Concentration Risk in Credit Portfolios and Its Treatment Under Basel II

  • Martin Hibbeln
Part of the Contributions to Economics book series (CE)


Banks often only look at one side of concentration risk – the diversification effect. Thus, it is often argued that the requirements of Pillar 1 are the non-diversified benchmark and therefore an upper barrier for the true capital requirement. But as the Basel II formulas have been calibrated on well-diversified portfolios with low name and low sector concentrations, it is indeed possible that banks should have an additional capital buffer to capture concentration risk. Furthermore, some theoretical models as well as empirical studies have demonstrated that concentrated banks can be less risky than diversified banks, which is mainly due to better monitoring abilities of specialized financial institutions. However, even if it can be economically reasonable to be focused on particular industry sectors or geographical regions, the capital requirements should still be higher than for diversified banks. The main argument is that although a specialized bank could benefit from the ability to invest in firms with higher quality (of course it is not even clear that a higher risk-return premium is earned through lower risk), the bank would still be very vulnerable if the specific sector is in an economic downturn scenario. But exactly such a downturn scenario, often quantified with the VaR, plays the decisive role for the capital requirements.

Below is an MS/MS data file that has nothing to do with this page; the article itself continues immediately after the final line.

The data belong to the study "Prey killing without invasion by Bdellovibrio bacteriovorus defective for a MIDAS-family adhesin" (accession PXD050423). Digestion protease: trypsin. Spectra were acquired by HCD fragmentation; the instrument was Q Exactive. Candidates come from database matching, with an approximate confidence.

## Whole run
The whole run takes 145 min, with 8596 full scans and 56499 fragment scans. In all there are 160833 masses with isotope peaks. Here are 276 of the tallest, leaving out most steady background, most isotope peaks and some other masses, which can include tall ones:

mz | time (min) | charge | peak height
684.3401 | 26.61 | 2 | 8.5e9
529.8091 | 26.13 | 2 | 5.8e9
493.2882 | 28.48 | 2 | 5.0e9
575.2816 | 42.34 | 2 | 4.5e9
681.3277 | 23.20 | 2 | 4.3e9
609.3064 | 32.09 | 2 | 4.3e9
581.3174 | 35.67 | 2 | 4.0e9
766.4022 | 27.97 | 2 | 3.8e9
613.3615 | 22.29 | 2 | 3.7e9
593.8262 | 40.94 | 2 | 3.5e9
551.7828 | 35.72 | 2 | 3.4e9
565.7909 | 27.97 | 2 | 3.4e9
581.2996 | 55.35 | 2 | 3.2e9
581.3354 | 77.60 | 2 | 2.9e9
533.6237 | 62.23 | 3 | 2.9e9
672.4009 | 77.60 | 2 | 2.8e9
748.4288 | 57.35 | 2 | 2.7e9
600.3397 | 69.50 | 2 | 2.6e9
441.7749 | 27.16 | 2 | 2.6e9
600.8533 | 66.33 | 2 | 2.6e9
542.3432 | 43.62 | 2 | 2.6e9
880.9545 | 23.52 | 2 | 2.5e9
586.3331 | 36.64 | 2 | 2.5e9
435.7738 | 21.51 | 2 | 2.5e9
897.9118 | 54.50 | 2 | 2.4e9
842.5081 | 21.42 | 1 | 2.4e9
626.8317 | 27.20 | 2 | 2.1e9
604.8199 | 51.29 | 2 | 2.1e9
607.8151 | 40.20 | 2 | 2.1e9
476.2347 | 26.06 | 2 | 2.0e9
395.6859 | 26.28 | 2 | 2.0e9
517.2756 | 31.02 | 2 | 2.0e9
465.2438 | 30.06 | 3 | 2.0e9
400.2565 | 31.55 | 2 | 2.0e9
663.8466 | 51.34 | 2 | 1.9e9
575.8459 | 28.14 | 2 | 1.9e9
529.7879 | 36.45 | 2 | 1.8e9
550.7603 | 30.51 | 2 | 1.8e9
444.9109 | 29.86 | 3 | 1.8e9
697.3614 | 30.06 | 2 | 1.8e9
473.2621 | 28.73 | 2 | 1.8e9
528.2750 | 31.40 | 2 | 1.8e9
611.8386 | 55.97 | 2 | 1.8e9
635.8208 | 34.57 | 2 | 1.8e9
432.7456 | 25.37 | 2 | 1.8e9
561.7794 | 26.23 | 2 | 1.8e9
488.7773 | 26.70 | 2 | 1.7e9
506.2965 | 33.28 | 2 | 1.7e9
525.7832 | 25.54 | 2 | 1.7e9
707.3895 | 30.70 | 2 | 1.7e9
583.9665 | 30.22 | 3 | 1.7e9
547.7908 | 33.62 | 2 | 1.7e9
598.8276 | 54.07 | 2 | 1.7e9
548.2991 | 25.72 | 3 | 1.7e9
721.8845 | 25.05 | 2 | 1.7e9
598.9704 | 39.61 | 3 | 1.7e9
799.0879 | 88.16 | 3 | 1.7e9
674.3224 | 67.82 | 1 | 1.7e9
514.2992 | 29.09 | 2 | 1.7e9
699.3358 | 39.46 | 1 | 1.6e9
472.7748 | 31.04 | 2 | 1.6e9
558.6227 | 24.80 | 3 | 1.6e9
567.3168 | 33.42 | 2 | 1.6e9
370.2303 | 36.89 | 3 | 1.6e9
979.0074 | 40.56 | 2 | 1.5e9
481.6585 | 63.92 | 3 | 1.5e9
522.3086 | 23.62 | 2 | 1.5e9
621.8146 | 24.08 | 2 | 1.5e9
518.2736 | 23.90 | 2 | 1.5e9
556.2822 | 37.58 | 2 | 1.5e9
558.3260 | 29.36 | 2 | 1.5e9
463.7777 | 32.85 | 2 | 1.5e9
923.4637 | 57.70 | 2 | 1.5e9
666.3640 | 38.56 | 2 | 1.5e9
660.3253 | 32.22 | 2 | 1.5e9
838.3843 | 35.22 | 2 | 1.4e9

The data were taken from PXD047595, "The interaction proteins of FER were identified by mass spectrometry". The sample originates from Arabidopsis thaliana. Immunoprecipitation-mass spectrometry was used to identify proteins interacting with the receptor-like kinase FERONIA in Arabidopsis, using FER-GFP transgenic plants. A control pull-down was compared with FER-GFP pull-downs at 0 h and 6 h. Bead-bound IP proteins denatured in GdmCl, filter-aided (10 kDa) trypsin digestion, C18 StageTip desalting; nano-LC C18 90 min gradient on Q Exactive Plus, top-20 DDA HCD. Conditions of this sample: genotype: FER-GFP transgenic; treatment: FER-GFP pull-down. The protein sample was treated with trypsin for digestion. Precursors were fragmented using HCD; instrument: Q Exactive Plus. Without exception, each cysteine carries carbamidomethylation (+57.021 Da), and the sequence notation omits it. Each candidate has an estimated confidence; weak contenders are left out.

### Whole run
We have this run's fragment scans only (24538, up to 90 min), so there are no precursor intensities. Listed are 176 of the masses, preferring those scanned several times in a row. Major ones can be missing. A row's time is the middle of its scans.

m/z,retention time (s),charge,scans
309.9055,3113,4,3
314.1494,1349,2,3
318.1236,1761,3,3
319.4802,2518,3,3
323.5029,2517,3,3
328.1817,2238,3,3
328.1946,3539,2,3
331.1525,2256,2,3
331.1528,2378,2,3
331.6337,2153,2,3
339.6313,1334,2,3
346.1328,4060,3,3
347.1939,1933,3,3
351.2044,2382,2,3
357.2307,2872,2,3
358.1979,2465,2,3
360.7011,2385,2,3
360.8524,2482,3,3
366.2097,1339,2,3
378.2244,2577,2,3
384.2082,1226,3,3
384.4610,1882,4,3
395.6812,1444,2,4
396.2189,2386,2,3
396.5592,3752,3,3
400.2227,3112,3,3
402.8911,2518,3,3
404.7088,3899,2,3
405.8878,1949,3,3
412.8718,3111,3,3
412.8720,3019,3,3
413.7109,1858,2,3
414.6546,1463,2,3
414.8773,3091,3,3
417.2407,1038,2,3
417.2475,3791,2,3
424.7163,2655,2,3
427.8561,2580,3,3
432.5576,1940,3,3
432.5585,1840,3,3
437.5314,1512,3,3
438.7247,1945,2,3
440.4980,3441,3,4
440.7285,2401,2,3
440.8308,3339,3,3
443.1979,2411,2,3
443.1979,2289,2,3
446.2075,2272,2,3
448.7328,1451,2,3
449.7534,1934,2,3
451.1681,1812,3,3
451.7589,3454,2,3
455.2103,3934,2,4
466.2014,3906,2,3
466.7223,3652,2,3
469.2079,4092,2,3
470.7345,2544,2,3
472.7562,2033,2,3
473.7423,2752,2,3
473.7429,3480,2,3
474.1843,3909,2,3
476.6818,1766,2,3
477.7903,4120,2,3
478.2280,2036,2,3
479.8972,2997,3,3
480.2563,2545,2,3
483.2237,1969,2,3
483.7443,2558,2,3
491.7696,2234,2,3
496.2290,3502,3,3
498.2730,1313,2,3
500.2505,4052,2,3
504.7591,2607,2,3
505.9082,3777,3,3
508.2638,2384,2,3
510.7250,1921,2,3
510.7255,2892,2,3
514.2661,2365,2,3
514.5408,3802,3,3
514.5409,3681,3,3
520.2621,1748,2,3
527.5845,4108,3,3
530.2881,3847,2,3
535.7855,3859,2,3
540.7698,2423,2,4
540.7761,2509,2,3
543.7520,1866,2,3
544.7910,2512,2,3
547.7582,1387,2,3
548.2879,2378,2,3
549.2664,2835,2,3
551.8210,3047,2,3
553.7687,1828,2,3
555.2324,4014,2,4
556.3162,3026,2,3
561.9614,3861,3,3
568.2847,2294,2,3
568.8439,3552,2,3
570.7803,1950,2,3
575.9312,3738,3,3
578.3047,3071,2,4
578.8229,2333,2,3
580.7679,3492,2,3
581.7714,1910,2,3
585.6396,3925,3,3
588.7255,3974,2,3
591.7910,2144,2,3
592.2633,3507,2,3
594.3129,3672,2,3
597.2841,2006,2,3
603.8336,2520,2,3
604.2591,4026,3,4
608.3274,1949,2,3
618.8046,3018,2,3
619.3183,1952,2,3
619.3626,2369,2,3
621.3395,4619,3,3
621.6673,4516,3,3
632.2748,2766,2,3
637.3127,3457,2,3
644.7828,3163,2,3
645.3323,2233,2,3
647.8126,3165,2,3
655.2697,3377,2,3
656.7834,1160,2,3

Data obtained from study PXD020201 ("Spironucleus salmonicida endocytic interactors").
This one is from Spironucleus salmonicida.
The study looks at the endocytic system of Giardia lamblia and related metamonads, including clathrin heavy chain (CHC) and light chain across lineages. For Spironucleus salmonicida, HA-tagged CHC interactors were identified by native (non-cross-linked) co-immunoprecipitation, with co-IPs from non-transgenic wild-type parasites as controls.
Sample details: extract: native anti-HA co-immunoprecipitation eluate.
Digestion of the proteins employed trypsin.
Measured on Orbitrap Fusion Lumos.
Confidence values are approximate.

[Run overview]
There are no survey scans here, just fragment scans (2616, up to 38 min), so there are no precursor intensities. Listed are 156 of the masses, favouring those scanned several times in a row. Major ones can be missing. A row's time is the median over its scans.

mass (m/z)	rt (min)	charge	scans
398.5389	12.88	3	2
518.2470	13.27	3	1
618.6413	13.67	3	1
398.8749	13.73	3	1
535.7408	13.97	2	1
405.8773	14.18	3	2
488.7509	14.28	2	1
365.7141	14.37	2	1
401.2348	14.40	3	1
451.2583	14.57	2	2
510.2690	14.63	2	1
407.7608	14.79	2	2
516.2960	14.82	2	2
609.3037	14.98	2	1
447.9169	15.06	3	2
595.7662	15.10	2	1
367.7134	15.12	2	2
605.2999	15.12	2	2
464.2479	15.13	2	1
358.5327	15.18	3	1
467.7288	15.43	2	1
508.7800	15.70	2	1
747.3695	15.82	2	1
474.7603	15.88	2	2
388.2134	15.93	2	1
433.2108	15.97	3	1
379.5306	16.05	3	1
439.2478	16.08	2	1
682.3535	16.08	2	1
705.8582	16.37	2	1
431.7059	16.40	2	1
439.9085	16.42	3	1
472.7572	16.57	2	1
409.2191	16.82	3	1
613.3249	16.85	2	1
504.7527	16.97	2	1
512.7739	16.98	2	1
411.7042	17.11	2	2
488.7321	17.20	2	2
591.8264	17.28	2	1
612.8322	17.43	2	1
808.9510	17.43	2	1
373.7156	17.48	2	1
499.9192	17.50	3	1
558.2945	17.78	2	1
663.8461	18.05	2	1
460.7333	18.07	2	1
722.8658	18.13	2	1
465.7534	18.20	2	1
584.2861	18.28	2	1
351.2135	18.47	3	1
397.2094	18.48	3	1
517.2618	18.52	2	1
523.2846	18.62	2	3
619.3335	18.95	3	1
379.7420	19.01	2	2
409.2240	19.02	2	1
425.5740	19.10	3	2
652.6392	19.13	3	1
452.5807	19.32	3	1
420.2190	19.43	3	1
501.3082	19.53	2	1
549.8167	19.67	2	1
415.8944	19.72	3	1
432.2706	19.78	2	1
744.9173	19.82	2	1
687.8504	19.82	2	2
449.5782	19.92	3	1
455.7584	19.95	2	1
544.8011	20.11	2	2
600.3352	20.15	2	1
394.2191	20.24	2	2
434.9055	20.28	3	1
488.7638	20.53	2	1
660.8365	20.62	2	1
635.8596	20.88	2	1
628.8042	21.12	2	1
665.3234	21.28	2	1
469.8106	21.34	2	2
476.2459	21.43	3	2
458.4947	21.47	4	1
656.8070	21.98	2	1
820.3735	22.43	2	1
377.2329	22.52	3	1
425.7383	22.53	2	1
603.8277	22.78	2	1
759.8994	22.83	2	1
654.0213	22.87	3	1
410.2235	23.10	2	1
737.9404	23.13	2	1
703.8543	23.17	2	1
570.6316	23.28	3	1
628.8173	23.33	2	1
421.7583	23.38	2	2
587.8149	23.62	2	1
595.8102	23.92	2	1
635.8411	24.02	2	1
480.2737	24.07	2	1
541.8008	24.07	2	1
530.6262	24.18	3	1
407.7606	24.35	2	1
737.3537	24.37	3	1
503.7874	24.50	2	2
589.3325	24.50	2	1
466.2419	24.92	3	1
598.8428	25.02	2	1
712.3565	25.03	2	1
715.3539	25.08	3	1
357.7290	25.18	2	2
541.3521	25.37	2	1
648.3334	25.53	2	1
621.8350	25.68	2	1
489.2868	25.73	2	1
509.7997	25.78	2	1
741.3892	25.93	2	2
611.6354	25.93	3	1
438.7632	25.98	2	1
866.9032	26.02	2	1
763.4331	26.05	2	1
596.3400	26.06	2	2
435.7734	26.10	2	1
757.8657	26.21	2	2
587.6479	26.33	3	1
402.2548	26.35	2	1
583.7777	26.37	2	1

Gini Coefficient Credit Default Swap Capital Requirement Lorenz Curve Collateralized Debt Obligation 
These keywords were added by machine and not by the authors. This process is experimental and the keywords may be updated as the learning algorithm improves.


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Copyright information

© Physica-Verlag HD 2010

Authors and Affiliations

  1. 1.Institute of Finance Carl-Friedrich-Gauß-FacultyTechnische Universität BraunschweigBraunschweigGermany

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